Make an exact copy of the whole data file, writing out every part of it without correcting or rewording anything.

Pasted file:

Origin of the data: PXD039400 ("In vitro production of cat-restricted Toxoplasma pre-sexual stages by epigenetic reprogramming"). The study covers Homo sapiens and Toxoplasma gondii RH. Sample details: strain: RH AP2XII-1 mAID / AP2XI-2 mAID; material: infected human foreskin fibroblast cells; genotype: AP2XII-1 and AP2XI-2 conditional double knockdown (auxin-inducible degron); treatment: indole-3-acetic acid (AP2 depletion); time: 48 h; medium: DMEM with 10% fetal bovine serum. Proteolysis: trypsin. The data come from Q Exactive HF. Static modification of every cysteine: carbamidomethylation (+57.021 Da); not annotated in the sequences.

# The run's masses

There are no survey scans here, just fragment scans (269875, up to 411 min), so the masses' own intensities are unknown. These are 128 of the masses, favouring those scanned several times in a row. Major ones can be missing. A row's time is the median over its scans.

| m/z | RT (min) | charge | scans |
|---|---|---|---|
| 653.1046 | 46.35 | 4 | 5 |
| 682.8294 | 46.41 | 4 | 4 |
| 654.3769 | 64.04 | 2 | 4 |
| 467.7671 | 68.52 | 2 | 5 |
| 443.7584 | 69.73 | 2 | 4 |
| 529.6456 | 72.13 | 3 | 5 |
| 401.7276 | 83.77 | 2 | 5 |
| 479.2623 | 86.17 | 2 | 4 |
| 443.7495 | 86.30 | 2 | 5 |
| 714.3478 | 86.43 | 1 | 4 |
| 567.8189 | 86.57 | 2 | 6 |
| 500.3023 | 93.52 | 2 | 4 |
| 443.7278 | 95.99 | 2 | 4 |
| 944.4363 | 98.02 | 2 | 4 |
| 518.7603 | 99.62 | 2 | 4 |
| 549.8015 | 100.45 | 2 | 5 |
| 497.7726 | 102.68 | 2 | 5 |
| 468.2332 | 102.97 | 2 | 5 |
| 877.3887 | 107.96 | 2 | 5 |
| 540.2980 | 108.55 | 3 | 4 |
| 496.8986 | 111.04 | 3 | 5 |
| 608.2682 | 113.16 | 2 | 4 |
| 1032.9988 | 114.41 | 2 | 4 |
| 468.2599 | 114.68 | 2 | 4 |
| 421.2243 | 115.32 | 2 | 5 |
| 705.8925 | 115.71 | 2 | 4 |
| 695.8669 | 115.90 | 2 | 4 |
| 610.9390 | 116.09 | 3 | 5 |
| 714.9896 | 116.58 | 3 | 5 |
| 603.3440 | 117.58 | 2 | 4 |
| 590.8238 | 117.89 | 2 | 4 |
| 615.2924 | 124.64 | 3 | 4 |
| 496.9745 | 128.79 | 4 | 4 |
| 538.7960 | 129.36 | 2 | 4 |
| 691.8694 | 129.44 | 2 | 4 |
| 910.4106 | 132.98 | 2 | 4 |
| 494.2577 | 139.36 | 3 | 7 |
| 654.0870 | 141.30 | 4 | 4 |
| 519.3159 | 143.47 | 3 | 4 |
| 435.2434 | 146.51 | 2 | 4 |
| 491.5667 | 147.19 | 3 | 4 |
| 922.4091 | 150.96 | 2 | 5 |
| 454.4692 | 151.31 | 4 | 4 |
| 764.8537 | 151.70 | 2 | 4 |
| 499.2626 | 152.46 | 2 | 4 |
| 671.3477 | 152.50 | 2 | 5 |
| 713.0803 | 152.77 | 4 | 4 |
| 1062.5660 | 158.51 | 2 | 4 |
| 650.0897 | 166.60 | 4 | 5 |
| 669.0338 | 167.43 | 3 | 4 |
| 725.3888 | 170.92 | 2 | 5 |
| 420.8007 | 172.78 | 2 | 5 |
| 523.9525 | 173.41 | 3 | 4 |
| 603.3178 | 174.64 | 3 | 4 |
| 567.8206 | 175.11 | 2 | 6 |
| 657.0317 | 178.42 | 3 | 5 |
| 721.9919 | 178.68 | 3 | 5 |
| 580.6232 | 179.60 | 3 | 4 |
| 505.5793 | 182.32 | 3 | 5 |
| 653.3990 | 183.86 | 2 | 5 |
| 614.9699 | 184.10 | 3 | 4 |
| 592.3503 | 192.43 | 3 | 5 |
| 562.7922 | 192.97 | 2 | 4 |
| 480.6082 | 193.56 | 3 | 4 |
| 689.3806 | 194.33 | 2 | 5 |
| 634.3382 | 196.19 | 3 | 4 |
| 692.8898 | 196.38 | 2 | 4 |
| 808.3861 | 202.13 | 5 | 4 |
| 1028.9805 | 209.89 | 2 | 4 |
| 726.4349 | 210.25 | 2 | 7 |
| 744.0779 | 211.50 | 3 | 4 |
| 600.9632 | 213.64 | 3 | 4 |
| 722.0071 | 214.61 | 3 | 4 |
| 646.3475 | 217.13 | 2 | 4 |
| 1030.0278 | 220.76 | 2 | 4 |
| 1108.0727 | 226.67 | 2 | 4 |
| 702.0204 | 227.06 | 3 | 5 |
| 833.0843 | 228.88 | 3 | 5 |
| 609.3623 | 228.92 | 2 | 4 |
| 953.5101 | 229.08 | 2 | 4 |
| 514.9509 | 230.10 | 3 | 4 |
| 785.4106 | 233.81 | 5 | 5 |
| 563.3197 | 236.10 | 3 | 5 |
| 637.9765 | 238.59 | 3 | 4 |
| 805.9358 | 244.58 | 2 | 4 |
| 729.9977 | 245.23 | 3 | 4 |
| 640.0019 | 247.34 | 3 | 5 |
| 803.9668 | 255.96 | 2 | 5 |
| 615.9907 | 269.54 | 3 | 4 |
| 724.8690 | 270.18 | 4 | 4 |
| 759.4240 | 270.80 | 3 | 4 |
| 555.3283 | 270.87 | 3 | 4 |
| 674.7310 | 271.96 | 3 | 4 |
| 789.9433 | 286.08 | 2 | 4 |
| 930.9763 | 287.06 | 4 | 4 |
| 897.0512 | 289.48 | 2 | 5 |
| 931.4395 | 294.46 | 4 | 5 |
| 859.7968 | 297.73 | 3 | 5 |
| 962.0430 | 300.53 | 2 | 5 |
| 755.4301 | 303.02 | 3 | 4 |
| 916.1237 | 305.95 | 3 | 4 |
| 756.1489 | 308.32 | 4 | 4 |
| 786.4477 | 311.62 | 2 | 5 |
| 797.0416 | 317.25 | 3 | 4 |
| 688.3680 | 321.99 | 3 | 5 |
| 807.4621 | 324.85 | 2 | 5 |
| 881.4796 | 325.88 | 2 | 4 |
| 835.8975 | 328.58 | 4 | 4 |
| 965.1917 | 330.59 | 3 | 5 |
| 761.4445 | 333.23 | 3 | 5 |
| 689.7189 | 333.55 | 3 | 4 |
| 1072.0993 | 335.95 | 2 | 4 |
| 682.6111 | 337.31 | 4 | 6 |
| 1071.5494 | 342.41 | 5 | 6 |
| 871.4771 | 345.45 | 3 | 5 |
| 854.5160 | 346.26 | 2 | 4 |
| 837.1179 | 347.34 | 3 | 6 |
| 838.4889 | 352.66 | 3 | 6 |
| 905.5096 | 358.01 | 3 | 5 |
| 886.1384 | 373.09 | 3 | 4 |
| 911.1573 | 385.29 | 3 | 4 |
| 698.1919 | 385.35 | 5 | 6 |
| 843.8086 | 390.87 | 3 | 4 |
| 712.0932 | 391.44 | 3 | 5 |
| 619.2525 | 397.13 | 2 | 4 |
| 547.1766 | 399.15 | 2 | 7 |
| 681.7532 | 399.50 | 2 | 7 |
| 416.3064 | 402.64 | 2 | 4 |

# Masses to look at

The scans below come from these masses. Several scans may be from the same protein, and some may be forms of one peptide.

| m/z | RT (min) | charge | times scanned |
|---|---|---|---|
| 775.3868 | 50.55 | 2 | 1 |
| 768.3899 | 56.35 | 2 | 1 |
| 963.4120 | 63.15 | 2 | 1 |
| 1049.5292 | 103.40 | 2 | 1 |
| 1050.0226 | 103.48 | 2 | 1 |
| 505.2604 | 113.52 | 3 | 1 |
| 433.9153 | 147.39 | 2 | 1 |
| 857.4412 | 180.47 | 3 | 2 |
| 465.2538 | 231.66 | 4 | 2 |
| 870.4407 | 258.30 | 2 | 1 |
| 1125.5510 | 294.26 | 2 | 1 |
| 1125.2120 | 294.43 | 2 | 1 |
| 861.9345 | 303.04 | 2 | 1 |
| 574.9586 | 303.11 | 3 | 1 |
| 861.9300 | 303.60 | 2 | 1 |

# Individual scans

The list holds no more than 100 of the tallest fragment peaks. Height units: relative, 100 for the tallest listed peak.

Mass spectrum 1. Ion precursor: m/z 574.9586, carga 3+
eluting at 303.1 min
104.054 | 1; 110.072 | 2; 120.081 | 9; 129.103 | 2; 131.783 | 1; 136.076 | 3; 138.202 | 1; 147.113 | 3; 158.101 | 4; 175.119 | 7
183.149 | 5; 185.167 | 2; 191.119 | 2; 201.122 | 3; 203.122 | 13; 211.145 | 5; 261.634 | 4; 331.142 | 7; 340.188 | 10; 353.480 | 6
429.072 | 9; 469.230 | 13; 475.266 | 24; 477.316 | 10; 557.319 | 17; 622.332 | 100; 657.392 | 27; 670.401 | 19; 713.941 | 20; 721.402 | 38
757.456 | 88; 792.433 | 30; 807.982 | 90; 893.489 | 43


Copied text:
Origin of the data: PXD039400 ("In vitro production of cat-restricted Toxoplasma pre-sexual stages by epigenetic reprogramming"). The study covers Homo sapiens and Toxoplasma gondii RH. Sample details: strain: RH AP2XII-1 mAID / AP2XI-2 mAID; material: infected human foreskin fibroblast cells; genotype: AP2XII-1 and AP2XI-2 conditional double knockdown (auxin-inducible degron); treatment: indole-3-acetic acid (AP2 depletion); time: 48 h; medium: DMEM with 10% fetal bovine serum. Proteolysis: trypsin. The data come from Q Exactive HF. Static modification of every cysteine: carbamidomethylation (+57.021 Da); not annotated in the sequences.

# The run's masses

There are no survey scans here, just fragment scans (269875, up to 411 min), so the masses' own intensities are unknown. These are 128 of the masses, favouring those scanned several times in a row. Major ones can be missing. A row's time is the median over its scans.

| m/z | RT (min) | charge | scans |
|---|---|---|---|
| 653.1046 | 46.35 | 4 | 5 |
| 682.8294 | 46.41 | 4 | 4 |
| 654.3769 | 64.04 | 2 | 4 |
| 467.7671 | 68.52 | 2 | 5 |
| 443.7584 | 69.73 | 2 | 4 |
| 529.6456 | 72.13 | 3 | 5 |
| 401.7276 | 83.77 | 2 | 5 |
| 479.2623 | 86.17 | 2 | 4 |
| 443.7495 | 86.30 | 2 | 5 |
| 714.3478 | 86.43 | 1 | 4 |
| 567.8189 | 86.57 | 2 | 6 |
| 500.3023 | 93.52 | 2 | 4 |
| 443.7278 | 95.99 | 2 | 4 |
| 944.4363 | 98.02 | 2 | 4 |
| 518.7603 | 99.62 | 2 | 4 |
| 549.8015 | 100.45 | 2 | 5 |
| 497.7726 | 102.68 | 2 | 5 |
| 468.2332 | 102.97 | 2 | 5 |
| 877.3887 | 107.96 | 2 | 5 |
| 540.2980 | 108.55 | 3 | 4 |
| 496.8986 | 111.04 | 3 | 5 |
| 608.2682 | 113.16 | 2 | 4 |
| 1032.9988 | 114.41 | 2 | 4 |
| 468.2599 | 114.68 | 2 | 4 |
| 421.2243 | 115.32 | 2 | 5 |
| 705.8925 | 115.71 | 2 | 4 |
| 695.8669 | 115.90 | 2 | 4 |
| 610.9390 | 116.09 | 3 | 5 |
| 714.9896 | 116.58 | 3 | 5 |
| 603.3440 | 117.58 | 2 | 4 |
| 590.8238 | 117.89 | 2 | 4 |
| 615.2924 | 124.64 | 3 | 4 |
| 496.9745 | 128.79 | 4 | 4 |
| 538.7960 | 129.36 | 2 | 4 |
| 691.8694 | 129.44 | 2 | 4 |
| 910.4106 | 132.98 | 2 | 4 |
| 494.2577 | 139.36 | 3 | 7 |
| 654.0870 | 141.30 | 4 | 4 |
| 519.3159 | 143.47 | 3 | 4 |
| 435.2434 | 146.51 | 2 | 4 |
| 491.5667 | 147.19 | 3 | 4 |
| 922.4091 | 150.96 | 2 | 5 |
| 454.4692 | 151.31 | 4 | 4 |
| 764.8537 | 151.70 | 2 | 4 |
| 499.2626 | 152.46 | 2 | 4 |
| 671.3477 | 152.50 | 2 | 5 |
| 713.0803 | 152.77 | 4 | 4 |
| 1062.5660 | 158.51 | 2 | 4 |
| 650.0897 | 166.60 | 4 | 5 |
| 669.0338 | 167.43 | 3 | 4 |
| 725.3888 | 170.92 | 2 | 5 |
| 420.8007 | 172.78 | 2 | 5 |
| 523.9525 | 173.41 | 3 | 4 |
| 603.3178 | 174.64 | 3 | 4 |
| 567.8206 | 175.11 | 2 | 6 |
| 657.0317 | 178.42 | 3 | 5 |
| 721.9919 | 178.68 | 3 | 5 |
| 580.6232 | 179.60 | 3 | 4 |
| 505.5793 | 182.32 | 3 | 5 |
| 653.3990 | 183.86 | 2 | 5 |
| 614.9699 | 184.10 | 3 | 4 |
| 592.3503 | 192.43 | 3 | 5 |
| 562.7922 | 192.97 | 2 | 4 |
| 480.6082 | 193.56 | 3 | 4 |
| 689.3806 | 194.33 | 2 | 5 |
| 634.3382 | 196.19 | 3 | 4 |
| 692.8898 | 196.38 | 2 | 4 |
| 808.3861 | 202.13 | 5 | 4 |
| 1028.9805 | 209.89 | 2 | 4 |
| 726.4349 | 210.25 | 2 | 7 |
| 744.0779 | 211.50 | 3 | 4 |
| 600.9632 | 213.64 | 3 | 4 |
| 722.0071 | 214.61 | 3 | 4 |
| 646.3475 | 217.13 | 2 | 4 |
| 1030.0278 | 220.76 | 2 | 4 |
| 1108.0727 | 226.67 | 2 | 4 |
| 702.0204 | 227.06 | 3 | 5 |
| 833.0843 | 228.88 | 3 | 5 |
| 609.3623 | 228.92 | 2 | 4 |
| 953.5101 | 229.08 | 2 | 4 |
| 514.9509 | 230.10 | 3 | 4 |
| 785.4106 | 233.81 | 5 | 5 |
| 563.3197 | 236.10 | 3 | 5 |
| 637.9765 | 238.59 | 3 | 4 |
| 805.9358 | 244.58 | 2 | 4 |
| 729.9977 | 245.23 | 3 | 4 |
| 640.0019 | 247.34 | 3 | 5 |
| 803.9668 | 255.96 | 2 | 5 |
| 615.9907 | 269.54 | 3 | 4 |
| 724.8690 | 270.18 | 4 | 4 |
| 759.4240 | 270.80 | 3 | 4 |
| 555.3283 | 270.87 | 3 | 4 |
| 674.7310 | 271.96 | 3 | 4 |
| 789.9433 | 286.08 | 2 | 4 |
| 930.9763 | 287.06 | 4 | 4 |
| 897.0512 | 289.48 | 2 | 5 |
| 931.4395 | 294.46 | 4 | 5 |
| 859.7968 | 297.73 | 3 | 5 |
| 962.0430 | 300.53 | 2 | 5 |
| 755.4301 | 303.02 | 3 | 4 |
| 916.1237 | 305.95 | 3 | 4 |
| 756.1489 | 308.32 | 4 | 4 |
| 786.4477 | 311.62 | 2 | 5 |
| 797.0416 | 317.25 | 3 | 4 |
| 688.3680 | 321.99 | 3 | 5 |
| 807.4621 | 324.85 | 2 | 5 |
| 881.4796 | 325.88 | 2 | 4 |
| 835.8975 | 328.58 | 4 | 4 |
| 965.1917 | 330.59 | 3 | 5 |
| 761.4445 | 333.23 | 3 | 5 |
| 689.7189 | 333.55 | 3 | 4 |
| 1072.0993 | 335.95 | 2 | 4 |
| 682.6111 | 337.31 | 4 | 6 |
| 1071.5494 | 342.41 | 5 | 6 |
| 871.4771 | 345.45 | 3 | 5 |
| 854.5160 | 346.26 | 2 | 4 |
| 837.1179 | 347.34 | 3 | 6 |
| 838.4889 | 352.66 | 3 | 6 |
| 905.5096 | 358.01 | 3 | 5 |
| 886.1384 | 373.09 | 3 | 4 |
| 911.1573 | 385.29 | 3 | 4 |
| 698.1919 | 385.35 | 5 | 6 |
| 843.8086 | 390.87 | 3 | 4 |
| 712.0932 | 391.44 | 3 | 5 |
| 619.2525 | 397.13 | 2 | 4 |
| 547.1766 | 399.15 | 2 | 7 |
| 681.7532 | 399.50 | 2 | 7 |
| 416.3064 | 402.64 | 2 | 4 |

# Masses to look at

The scans below come from these masses. Several scans may be from the same protein, and some may be forms of one peptide.

| m/z | RT (min) | charge | times scanned |
|---|---|---|---|
| 775.3868 | 50.55 | 2 | 1 |
| 768.3899 | 56.35 | 2 | 1 |
| 963.4120 | 63.15 | 2 | 1 |
| 1049.5292 | 103.40 | 2 | 1 |
| 1050.0226 | 103.48 | 2 | 1 |
| 505.2604 | 113.52 | 3 | 1 |
| 433.9153 | 147.39 | 2 | 1 |
| 857.4412 | 180.47 | 3 | 2 |
| 465.2538 | 231.66 | 4 | 2 |
| 870.4407 | 258.30 | 2 | 1 |
| 1125.5510 | 294.26 | 2 | 1 |
| 1125.2120 | 294.43 | 2 | 1 |
| 861.9345 | 303.04 | 2 | 1 |
| 574.9586 | 303.11 | 3 | 1 |
| 861.9300 | 303.60 | 2 | 1 |

# Individual scans

The list holds no more than 100 of the tallest fragment peaks. Height units: relative, 100 for the tallest listed peak.

Mass spectrum 1. Ion precursor: m/z 574.9586, carga 3+
eluting at 303.1 min
104.054 | 1; 110.072 | 2; 120.081 | 9; 129.103 | 2; 131.783 | 1; 136.076 | 3; 138.202 | 1; 147.113 | 3; 158.101 | 4; 175.119 | 7
183.149 | 5; 185.167 | 2; 191.119 | 2; 201.122 | 3; 203.122 | 13; 211.145 | 5; 261.634 | 4; 331.142 | 7; 340.188 | 10; 353.480 | 6
429.072 | 9; 469.230 | 13; 475.266 | 24; 477.316 | 10; 557.319 | 17; 622.332 | 100; 657.392 | 27; 670.401 | 19; 713.941 | 20; 721.402 | 38
757.456 | 88; 792.433 | 30; 807.982 | 90; 893.489 | 43